Ireland's status as a key aviation hub links it to ups and downs of industry
Last month, the State-owned China Construction Bank opened the Dublin arm of its aircraft leasing business. It is a further endorsement of Ireland's success as the global hub for the sector.
Almost all of the world's top aircraft leasing companies have bases in Ireland. More than 30 aircraft leasing firms have operations here.
There are more than 21,000 commercial jet aircraft in use around the world, and about half of those are planes that are leased by airlines. And of those leased jets, half are managed from Ireland.
And that's why when tragedy strikes, thankfully infrequently, it can emerge that an aircraft involved in an incident was registered here, or owned by a company with a major base in Ireland.
That happened last week, with the tragic Metrojet Airbus that crashed en route from Egypt's Sharm el-Sheik resort to St Petersburg. The aircraft was registered in Ireland and owned by a company called Wilmington Trust, which is a subsidiary of US-based M&T Bank.
Much of the growth in the aircraft leasing sector in coming years will be driven by demand from China and the wider Asia-Pacific region.
One of the beneficiaries has been Clare native Domhnal Slattery. He made millions of euro in the last decade selling an aircraft leasing business to Royal Bank of Scotland.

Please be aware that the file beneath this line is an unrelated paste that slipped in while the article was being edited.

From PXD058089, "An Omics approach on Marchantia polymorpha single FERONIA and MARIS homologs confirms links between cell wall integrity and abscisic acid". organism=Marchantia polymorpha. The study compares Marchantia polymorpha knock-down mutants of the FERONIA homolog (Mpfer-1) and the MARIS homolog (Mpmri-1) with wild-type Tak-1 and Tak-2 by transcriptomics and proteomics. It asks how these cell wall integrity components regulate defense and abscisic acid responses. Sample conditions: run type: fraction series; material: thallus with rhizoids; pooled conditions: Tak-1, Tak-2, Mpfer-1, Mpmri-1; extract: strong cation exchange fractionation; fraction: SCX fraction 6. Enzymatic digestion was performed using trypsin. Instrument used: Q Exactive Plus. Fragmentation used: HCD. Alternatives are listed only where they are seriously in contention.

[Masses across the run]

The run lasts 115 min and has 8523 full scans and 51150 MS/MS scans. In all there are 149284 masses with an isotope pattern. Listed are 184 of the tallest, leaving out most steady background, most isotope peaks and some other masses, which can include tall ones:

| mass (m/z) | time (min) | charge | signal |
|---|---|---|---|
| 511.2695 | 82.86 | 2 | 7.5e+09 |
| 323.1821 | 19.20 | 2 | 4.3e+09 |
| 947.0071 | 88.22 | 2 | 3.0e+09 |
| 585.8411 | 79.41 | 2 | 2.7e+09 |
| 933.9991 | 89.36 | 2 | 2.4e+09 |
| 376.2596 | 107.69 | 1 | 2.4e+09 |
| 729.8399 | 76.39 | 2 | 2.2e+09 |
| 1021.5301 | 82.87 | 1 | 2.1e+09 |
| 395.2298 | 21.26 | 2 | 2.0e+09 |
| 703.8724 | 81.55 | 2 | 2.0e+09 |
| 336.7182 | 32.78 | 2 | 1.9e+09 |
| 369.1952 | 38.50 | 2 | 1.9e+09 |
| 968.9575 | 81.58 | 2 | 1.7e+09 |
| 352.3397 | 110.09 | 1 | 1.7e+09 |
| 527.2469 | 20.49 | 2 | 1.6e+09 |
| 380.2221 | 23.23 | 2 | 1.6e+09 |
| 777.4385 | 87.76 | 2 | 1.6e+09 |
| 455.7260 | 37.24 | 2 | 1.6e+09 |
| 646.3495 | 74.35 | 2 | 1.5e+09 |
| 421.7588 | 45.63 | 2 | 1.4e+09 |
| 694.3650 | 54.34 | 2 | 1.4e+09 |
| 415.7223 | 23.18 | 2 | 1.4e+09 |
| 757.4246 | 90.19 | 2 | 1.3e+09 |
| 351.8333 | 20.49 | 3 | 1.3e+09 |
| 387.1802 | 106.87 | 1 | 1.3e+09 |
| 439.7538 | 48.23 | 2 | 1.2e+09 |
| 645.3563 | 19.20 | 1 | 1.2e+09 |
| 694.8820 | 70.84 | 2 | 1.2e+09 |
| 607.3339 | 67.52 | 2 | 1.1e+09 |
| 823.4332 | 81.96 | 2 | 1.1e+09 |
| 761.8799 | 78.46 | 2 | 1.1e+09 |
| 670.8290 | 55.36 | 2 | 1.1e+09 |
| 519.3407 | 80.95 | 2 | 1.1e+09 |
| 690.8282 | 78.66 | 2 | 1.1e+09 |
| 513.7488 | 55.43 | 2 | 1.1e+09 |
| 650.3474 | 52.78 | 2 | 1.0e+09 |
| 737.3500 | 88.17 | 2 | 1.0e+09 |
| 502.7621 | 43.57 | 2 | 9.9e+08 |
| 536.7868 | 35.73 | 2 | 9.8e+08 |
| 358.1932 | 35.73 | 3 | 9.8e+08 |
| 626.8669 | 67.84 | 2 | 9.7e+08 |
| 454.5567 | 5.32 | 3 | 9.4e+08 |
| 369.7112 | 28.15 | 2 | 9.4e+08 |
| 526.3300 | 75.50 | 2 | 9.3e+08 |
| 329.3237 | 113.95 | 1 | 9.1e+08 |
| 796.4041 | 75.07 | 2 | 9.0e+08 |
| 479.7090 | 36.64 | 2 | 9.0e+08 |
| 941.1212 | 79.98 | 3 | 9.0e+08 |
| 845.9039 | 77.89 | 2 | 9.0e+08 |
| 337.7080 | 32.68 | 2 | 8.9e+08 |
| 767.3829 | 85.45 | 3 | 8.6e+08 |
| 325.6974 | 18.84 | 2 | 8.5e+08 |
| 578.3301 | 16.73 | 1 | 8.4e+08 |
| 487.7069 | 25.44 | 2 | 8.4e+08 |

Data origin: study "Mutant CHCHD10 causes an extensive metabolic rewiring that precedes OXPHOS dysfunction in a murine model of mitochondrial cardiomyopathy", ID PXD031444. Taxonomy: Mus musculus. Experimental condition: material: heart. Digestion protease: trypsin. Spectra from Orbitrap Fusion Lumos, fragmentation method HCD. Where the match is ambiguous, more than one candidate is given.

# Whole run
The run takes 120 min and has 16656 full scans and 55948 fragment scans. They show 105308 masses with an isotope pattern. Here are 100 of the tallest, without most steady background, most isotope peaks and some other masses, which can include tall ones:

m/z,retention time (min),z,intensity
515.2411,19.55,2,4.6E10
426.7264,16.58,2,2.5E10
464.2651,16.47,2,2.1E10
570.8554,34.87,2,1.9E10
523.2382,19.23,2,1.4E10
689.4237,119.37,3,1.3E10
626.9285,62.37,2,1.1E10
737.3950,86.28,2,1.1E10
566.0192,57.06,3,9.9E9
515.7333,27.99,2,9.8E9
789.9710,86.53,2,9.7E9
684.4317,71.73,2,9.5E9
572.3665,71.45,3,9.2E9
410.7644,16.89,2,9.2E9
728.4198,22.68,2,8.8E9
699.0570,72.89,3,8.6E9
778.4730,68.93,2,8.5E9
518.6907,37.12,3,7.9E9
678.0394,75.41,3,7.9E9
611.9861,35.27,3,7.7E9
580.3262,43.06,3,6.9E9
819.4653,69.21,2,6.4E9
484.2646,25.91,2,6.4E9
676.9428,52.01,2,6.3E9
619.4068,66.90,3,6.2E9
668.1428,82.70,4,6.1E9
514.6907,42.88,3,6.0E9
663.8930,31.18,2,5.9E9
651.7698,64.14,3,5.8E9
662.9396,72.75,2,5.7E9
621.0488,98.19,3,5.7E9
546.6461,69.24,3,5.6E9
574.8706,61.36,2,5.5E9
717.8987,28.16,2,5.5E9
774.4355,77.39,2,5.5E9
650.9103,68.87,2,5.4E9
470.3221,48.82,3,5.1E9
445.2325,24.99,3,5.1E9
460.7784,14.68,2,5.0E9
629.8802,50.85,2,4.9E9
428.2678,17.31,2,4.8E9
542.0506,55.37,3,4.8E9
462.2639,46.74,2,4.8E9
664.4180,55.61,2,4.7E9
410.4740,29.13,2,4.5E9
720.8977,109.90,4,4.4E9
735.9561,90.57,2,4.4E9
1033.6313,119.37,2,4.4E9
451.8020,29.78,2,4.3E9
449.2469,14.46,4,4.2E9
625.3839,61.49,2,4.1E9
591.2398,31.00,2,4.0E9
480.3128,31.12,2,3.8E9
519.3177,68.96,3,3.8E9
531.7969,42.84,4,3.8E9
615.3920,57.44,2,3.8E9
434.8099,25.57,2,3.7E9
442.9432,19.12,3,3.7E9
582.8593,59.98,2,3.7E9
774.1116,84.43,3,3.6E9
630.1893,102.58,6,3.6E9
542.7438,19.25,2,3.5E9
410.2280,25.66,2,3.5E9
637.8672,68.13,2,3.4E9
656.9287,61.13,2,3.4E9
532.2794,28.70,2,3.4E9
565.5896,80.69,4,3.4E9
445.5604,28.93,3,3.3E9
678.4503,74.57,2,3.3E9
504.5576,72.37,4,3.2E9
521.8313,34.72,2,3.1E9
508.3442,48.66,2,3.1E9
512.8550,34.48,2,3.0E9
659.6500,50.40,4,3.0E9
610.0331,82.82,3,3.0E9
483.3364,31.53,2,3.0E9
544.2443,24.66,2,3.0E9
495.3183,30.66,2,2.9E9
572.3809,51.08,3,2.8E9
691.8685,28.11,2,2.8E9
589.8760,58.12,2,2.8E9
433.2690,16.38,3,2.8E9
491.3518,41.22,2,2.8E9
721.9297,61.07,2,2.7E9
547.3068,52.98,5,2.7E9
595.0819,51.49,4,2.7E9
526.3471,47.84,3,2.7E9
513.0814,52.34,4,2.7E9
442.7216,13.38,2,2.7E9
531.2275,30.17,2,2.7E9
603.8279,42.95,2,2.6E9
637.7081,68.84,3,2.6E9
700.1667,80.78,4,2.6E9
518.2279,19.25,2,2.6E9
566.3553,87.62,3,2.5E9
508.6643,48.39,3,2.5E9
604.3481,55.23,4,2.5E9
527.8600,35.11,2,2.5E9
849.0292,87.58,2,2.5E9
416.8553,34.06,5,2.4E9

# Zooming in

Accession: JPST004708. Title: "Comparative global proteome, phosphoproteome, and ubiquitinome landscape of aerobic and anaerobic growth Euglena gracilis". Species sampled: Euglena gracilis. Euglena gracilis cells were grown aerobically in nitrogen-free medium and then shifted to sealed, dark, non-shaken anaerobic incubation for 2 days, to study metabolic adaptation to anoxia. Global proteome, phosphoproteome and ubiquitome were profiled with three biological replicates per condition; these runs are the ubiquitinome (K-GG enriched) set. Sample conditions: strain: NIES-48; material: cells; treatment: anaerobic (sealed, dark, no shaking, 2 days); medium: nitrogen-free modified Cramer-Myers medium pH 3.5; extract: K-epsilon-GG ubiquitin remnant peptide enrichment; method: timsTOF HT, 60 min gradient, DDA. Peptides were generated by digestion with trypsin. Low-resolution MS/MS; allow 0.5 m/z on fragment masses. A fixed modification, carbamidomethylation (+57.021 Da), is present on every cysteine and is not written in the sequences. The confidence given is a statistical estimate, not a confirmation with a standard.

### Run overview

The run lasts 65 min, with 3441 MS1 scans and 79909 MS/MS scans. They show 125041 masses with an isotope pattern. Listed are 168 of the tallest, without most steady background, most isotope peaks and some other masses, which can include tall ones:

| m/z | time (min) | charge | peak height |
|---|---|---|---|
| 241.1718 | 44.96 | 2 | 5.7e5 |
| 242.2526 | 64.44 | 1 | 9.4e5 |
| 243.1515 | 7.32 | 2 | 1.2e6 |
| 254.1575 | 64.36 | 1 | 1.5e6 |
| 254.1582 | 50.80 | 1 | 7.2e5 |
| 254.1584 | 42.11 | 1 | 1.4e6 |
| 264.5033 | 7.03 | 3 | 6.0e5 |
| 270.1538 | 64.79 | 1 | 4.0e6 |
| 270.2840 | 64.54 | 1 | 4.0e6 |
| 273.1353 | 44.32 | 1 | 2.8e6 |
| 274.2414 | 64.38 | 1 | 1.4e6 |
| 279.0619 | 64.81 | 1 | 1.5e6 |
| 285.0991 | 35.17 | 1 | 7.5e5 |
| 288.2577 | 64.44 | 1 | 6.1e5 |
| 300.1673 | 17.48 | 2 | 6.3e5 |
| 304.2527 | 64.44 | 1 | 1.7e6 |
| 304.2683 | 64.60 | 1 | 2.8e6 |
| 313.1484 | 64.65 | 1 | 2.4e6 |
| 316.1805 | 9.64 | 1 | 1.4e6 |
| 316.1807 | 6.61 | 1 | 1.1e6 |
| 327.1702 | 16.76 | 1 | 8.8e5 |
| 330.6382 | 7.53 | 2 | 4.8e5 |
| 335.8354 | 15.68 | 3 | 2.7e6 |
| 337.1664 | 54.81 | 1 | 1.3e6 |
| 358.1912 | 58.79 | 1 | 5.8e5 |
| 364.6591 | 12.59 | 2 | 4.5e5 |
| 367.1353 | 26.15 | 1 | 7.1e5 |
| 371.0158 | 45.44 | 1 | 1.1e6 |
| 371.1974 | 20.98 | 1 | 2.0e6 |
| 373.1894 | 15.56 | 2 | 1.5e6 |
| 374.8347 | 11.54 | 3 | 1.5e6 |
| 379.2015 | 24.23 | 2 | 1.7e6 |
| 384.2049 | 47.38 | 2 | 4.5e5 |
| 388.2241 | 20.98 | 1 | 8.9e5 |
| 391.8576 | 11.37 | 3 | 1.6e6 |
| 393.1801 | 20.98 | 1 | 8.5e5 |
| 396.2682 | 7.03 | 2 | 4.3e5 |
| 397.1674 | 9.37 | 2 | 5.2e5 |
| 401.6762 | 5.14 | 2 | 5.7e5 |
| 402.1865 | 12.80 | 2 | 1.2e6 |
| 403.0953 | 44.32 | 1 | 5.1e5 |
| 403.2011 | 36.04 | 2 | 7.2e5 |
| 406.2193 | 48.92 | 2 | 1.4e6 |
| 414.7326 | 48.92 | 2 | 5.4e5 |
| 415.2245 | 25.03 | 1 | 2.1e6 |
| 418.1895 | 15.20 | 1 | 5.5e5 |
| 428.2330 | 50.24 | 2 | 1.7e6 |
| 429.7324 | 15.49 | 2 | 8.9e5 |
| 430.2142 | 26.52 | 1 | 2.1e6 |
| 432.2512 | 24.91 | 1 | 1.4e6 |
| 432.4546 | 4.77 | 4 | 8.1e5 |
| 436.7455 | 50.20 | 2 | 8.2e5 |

Another Dublin-based aircraft leasing firm he co-founded, Avolon, is being sold to Chinese firm Bohai Leasing.
The success of the leasing business in Ireland has its roots in Guinness Peat Aviation (GPA), the leasing firm that was established by the late Tony Ryan, a co-founder of Ryanair.
Among those who worked at GPA was Mr Slattery.
Others in the sector also got their start there, including Peter Barrett, who now heads up SMBC Aviation in Dublin.
The Irish Stock Exchange has also played its role. In 2014, it launched a dedicated exchange for debt and other financial instruments linked to the aviation industry.
Last month, it was reported that aircraft leasing firms in Ireland paid a total of just €23m in corporation taxes last year and only €123m over the past five years. That's despite the top five companies in the sector in Ireland generating combined pre-tax profits of €573m in 2014.
But the industry employs 1,000 people directly and another 2,000 indirectly, with taxes on the payrolls.
You can gripe if you want about the corporation tax, but the sector has become a global calling card for Ireland.